Faith No More to Reunite for European Tour
Years before Nirvana and Nine Inch Nails took scuzzed-out sonics and transgressive imagery to the mall-rock mainstream, the Bay Area funk-metal spazzes in Faith No More violated every form of conventional wisdom and wound up playing bigger venues than anyone could’ve predicted. Back in the late 1980s, Faith No More brought new-wave synth-sheen, skronky jazz textures, and awkward white-guy rapping to a profoundly regressive heavy-rock scene.
An entire generation of kids fondly remembers being freaked the fuck out by the flopping fish and the exploding piano at the end of the “Epic” video. FNM’s 1989 album The Real Thing, the LP that pushed the band’s poppiest tendencies to new extremes without compromising their weirdness, basically blew my mind when I was 10, and it’s still an all-time favorite. And in 1992, the band opened Guns N’ Roses and Metallica’s mammoth co-headlining stadium tour.
Whilst away from faith no More Patton has been a memenr of several Acts including Mr bungle, Tomahawk, Peeping Tom and countless collaborations icluding making the Monster sound effects for I Am Legend.
FNM broke up 11 years ago, and I’ve never held out much help for a reunion, mostly because frontman Mike Patton has had such success making leftfiled music. But according to a Tripwire report, Faith No More will reunite for a summer European tour. So far, details are scarce. The band hasn’t announced any dates yet, and Patton isn’t giving any interviews on the subject. The band will hit the road with what was their final lineup: Patton, keyboardist/Imperial Teen frontman Roddy Bottum, slap-bassist Billy Gould, drummer Mike Bordin, and guitarist Jon Hudson. The band has no plans for any American shows right now. There’s also no word on any involvement from classic-era guitarist Jim Martin (he of the frizzy hair and Sally Jessy Raphael glasses), who may be too busy growing giant pumpkins to take part. Also no word on original vocalist Chuck Mosely, the guy who sang on “We Care a Lot” and who Patton replaced just in time for The Real Thing.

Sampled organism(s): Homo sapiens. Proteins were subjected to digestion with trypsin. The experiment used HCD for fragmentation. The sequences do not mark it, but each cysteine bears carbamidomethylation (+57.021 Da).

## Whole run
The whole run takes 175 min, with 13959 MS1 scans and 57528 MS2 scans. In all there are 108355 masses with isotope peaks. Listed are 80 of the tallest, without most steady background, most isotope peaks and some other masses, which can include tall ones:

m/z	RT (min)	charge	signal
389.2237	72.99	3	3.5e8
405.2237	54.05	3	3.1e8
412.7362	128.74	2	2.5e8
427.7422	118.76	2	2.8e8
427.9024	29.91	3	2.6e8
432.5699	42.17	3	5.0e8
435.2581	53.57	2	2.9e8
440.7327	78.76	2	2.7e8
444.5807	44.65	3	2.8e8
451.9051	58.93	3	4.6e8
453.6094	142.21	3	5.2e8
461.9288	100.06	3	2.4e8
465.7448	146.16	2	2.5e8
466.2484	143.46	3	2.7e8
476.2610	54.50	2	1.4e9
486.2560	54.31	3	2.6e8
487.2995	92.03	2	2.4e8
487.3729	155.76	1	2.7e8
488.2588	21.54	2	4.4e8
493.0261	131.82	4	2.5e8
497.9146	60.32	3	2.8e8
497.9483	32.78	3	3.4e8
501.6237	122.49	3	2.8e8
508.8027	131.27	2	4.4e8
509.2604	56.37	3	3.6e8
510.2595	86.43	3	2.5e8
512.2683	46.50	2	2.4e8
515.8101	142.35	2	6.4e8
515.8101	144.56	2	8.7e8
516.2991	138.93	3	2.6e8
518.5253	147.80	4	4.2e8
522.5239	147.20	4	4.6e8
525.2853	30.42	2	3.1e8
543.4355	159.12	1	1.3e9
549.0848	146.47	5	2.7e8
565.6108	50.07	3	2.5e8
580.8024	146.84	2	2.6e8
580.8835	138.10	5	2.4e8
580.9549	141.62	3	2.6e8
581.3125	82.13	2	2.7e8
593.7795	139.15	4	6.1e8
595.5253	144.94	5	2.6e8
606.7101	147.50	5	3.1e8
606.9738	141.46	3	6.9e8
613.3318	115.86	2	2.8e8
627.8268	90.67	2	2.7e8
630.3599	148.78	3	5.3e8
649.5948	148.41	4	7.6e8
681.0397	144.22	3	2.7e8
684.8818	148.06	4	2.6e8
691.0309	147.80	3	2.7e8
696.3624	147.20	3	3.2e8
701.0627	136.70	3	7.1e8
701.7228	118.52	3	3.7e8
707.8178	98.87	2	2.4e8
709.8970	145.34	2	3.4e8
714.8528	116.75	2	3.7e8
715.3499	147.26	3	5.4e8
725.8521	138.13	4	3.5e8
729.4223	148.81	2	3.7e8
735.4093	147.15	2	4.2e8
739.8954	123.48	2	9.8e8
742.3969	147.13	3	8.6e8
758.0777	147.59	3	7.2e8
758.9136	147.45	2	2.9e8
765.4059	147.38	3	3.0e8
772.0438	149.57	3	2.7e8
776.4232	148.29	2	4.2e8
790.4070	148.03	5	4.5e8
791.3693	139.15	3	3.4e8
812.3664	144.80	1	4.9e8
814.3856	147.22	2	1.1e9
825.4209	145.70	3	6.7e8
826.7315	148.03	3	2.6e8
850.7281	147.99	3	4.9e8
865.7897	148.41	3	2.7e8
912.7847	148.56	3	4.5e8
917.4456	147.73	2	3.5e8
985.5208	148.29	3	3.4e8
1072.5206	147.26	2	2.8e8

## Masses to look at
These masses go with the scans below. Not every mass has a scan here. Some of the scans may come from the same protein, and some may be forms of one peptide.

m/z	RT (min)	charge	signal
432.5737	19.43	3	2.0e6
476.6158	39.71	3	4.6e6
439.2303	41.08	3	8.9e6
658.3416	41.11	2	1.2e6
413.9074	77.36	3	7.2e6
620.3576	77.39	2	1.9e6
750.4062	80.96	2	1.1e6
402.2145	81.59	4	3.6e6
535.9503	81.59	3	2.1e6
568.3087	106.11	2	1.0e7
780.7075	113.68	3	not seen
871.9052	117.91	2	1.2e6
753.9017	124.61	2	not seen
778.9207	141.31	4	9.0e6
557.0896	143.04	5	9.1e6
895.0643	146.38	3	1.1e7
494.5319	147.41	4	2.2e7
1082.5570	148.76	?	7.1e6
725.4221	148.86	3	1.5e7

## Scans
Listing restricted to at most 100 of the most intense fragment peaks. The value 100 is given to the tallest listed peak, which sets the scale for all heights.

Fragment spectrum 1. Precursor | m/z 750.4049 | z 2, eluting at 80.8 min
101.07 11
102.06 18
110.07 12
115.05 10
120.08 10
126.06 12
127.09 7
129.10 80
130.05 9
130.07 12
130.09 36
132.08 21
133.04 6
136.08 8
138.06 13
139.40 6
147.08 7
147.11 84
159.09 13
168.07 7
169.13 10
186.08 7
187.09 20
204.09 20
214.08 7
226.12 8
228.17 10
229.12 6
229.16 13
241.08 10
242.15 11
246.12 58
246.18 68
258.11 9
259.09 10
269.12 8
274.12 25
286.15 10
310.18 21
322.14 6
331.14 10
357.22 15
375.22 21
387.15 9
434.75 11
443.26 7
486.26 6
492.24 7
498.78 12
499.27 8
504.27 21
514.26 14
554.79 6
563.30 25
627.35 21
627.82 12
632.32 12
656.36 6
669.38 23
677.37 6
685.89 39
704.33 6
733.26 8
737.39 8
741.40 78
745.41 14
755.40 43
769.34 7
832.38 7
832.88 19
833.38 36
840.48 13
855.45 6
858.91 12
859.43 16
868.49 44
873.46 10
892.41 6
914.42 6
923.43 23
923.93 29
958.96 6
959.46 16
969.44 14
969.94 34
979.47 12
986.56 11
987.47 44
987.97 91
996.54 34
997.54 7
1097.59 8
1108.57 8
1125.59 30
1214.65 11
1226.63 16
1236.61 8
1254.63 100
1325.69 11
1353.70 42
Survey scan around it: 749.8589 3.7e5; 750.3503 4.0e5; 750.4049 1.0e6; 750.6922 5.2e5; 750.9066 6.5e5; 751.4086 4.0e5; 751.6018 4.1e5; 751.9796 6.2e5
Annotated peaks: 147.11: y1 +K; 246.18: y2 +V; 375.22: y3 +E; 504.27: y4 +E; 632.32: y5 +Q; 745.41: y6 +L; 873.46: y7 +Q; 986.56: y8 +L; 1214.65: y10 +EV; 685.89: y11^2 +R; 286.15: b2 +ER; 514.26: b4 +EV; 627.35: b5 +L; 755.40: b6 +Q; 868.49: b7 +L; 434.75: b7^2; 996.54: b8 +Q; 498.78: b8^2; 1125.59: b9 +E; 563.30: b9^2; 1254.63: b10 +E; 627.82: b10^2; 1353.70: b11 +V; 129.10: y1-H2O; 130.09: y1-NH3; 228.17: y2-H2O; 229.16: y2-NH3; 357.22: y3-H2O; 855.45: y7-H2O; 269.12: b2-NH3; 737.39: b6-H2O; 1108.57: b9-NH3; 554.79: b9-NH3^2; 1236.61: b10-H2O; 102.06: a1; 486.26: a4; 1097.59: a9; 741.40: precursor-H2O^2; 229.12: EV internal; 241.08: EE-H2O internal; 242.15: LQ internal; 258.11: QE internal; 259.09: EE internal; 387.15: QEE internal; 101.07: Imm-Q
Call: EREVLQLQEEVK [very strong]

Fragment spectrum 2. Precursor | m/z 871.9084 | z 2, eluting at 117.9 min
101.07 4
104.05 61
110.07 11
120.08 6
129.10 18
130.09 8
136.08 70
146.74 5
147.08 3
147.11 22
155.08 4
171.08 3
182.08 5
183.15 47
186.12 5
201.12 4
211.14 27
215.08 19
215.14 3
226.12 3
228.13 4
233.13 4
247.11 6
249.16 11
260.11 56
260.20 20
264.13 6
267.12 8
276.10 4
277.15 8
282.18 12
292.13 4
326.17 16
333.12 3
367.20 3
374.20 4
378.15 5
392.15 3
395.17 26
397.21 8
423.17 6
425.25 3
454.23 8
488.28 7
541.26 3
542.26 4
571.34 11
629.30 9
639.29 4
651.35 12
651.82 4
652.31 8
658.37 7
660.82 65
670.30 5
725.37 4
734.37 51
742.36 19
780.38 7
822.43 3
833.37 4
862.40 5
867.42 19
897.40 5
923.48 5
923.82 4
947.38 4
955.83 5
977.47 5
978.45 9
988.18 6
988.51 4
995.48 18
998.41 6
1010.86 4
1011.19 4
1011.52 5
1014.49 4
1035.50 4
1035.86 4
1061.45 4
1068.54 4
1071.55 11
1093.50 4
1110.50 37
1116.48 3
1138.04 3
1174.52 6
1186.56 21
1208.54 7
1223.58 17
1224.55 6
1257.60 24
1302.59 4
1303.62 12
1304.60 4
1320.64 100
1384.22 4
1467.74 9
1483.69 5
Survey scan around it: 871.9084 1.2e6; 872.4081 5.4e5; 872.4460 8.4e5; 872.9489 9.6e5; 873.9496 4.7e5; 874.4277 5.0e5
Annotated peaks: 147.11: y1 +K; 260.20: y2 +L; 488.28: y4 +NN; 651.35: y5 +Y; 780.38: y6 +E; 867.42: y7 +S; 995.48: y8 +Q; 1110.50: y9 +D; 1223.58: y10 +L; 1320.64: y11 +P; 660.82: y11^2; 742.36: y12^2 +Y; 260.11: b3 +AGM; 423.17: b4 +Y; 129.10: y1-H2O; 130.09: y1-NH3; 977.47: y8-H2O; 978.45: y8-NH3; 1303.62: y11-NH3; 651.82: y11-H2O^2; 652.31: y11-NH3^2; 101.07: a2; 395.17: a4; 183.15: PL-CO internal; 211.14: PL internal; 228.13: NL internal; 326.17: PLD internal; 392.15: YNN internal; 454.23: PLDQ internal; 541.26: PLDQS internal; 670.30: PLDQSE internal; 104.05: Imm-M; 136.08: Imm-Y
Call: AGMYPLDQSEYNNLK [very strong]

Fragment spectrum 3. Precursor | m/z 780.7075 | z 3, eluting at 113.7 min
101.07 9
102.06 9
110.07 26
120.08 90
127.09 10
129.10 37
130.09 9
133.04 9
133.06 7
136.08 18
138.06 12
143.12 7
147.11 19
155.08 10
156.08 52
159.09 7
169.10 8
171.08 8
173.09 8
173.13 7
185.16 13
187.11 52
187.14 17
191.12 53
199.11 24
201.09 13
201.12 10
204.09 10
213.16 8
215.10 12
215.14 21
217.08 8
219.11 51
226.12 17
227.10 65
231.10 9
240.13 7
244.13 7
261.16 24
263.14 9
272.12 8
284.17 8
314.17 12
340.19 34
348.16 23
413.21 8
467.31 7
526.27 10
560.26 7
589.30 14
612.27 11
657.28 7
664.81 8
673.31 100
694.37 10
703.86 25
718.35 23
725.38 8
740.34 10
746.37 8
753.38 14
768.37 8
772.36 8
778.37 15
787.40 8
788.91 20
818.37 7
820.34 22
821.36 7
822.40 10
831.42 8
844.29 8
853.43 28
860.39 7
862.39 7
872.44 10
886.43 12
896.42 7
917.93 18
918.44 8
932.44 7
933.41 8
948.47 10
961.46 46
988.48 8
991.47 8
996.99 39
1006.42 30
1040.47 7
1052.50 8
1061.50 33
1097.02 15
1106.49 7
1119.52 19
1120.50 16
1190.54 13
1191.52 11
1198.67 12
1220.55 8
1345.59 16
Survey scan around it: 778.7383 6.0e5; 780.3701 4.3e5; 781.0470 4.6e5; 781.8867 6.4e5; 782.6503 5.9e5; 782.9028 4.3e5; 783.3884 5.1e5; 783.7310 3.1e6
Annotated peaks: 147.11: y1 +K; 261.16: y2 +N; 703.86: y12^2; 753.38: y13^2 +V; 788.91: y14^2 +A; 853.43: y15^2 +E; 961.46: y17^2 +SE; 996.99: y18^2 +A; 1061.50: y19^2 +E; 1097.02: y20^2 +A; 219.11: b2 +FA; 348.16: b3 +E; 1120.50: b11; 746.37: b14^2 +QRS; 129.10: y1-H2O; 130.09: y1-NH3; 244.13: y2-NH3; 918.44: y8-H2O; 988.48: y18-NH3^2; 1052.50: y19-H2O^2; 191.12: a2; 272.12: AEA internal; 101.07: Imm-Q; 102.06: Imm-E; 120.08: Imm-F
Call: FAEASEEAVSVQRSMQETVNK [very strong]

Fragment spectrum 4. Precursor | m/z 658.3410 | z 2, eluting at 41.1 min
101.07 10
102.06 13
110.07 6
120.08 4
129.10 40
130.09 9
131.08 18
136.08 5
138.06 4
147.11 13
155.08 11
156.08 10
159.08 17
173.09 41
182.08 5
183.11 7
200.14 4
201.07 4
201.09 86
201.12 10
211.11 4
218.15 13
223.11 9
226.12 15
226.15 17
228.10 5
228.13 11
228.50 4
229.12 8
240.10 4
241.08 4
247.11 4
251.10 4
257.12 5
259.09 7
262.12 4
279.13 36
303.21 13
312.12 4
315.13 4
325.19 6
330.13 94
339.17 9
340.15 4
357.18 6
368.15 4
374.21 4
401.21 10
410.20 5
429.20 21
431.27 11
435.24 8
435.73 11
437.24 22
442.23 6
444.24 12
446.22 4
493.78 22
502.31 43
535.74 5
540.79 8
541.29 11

In other Patton news, he’s just scored his first movie. And what a movie! Crank 2: High Voltage, which opens on April 17, is the sequel to the frantic and hilarious 2006 stoner classic where Jason Statam has to keep his adrenaline up or he’ll die. Patton’s involvement in this is probably the logical conclusion of the man’s longtime film-music fixation. Patton’s scored a few video games. His Ipecac label has given deluxe reissues to Ennio Morricone scores. And The Director’s Cut, the 2001 album from Patton’s Fantomas project, turned iconic film-scores into scary metal, and it probably still ranks as the best thing Patton’s done since Faith No More broke up. So I’m guardedly optimistic that Patton will know exactly how to soundtrack Jason Statham shooting something into his eyeball or whatever.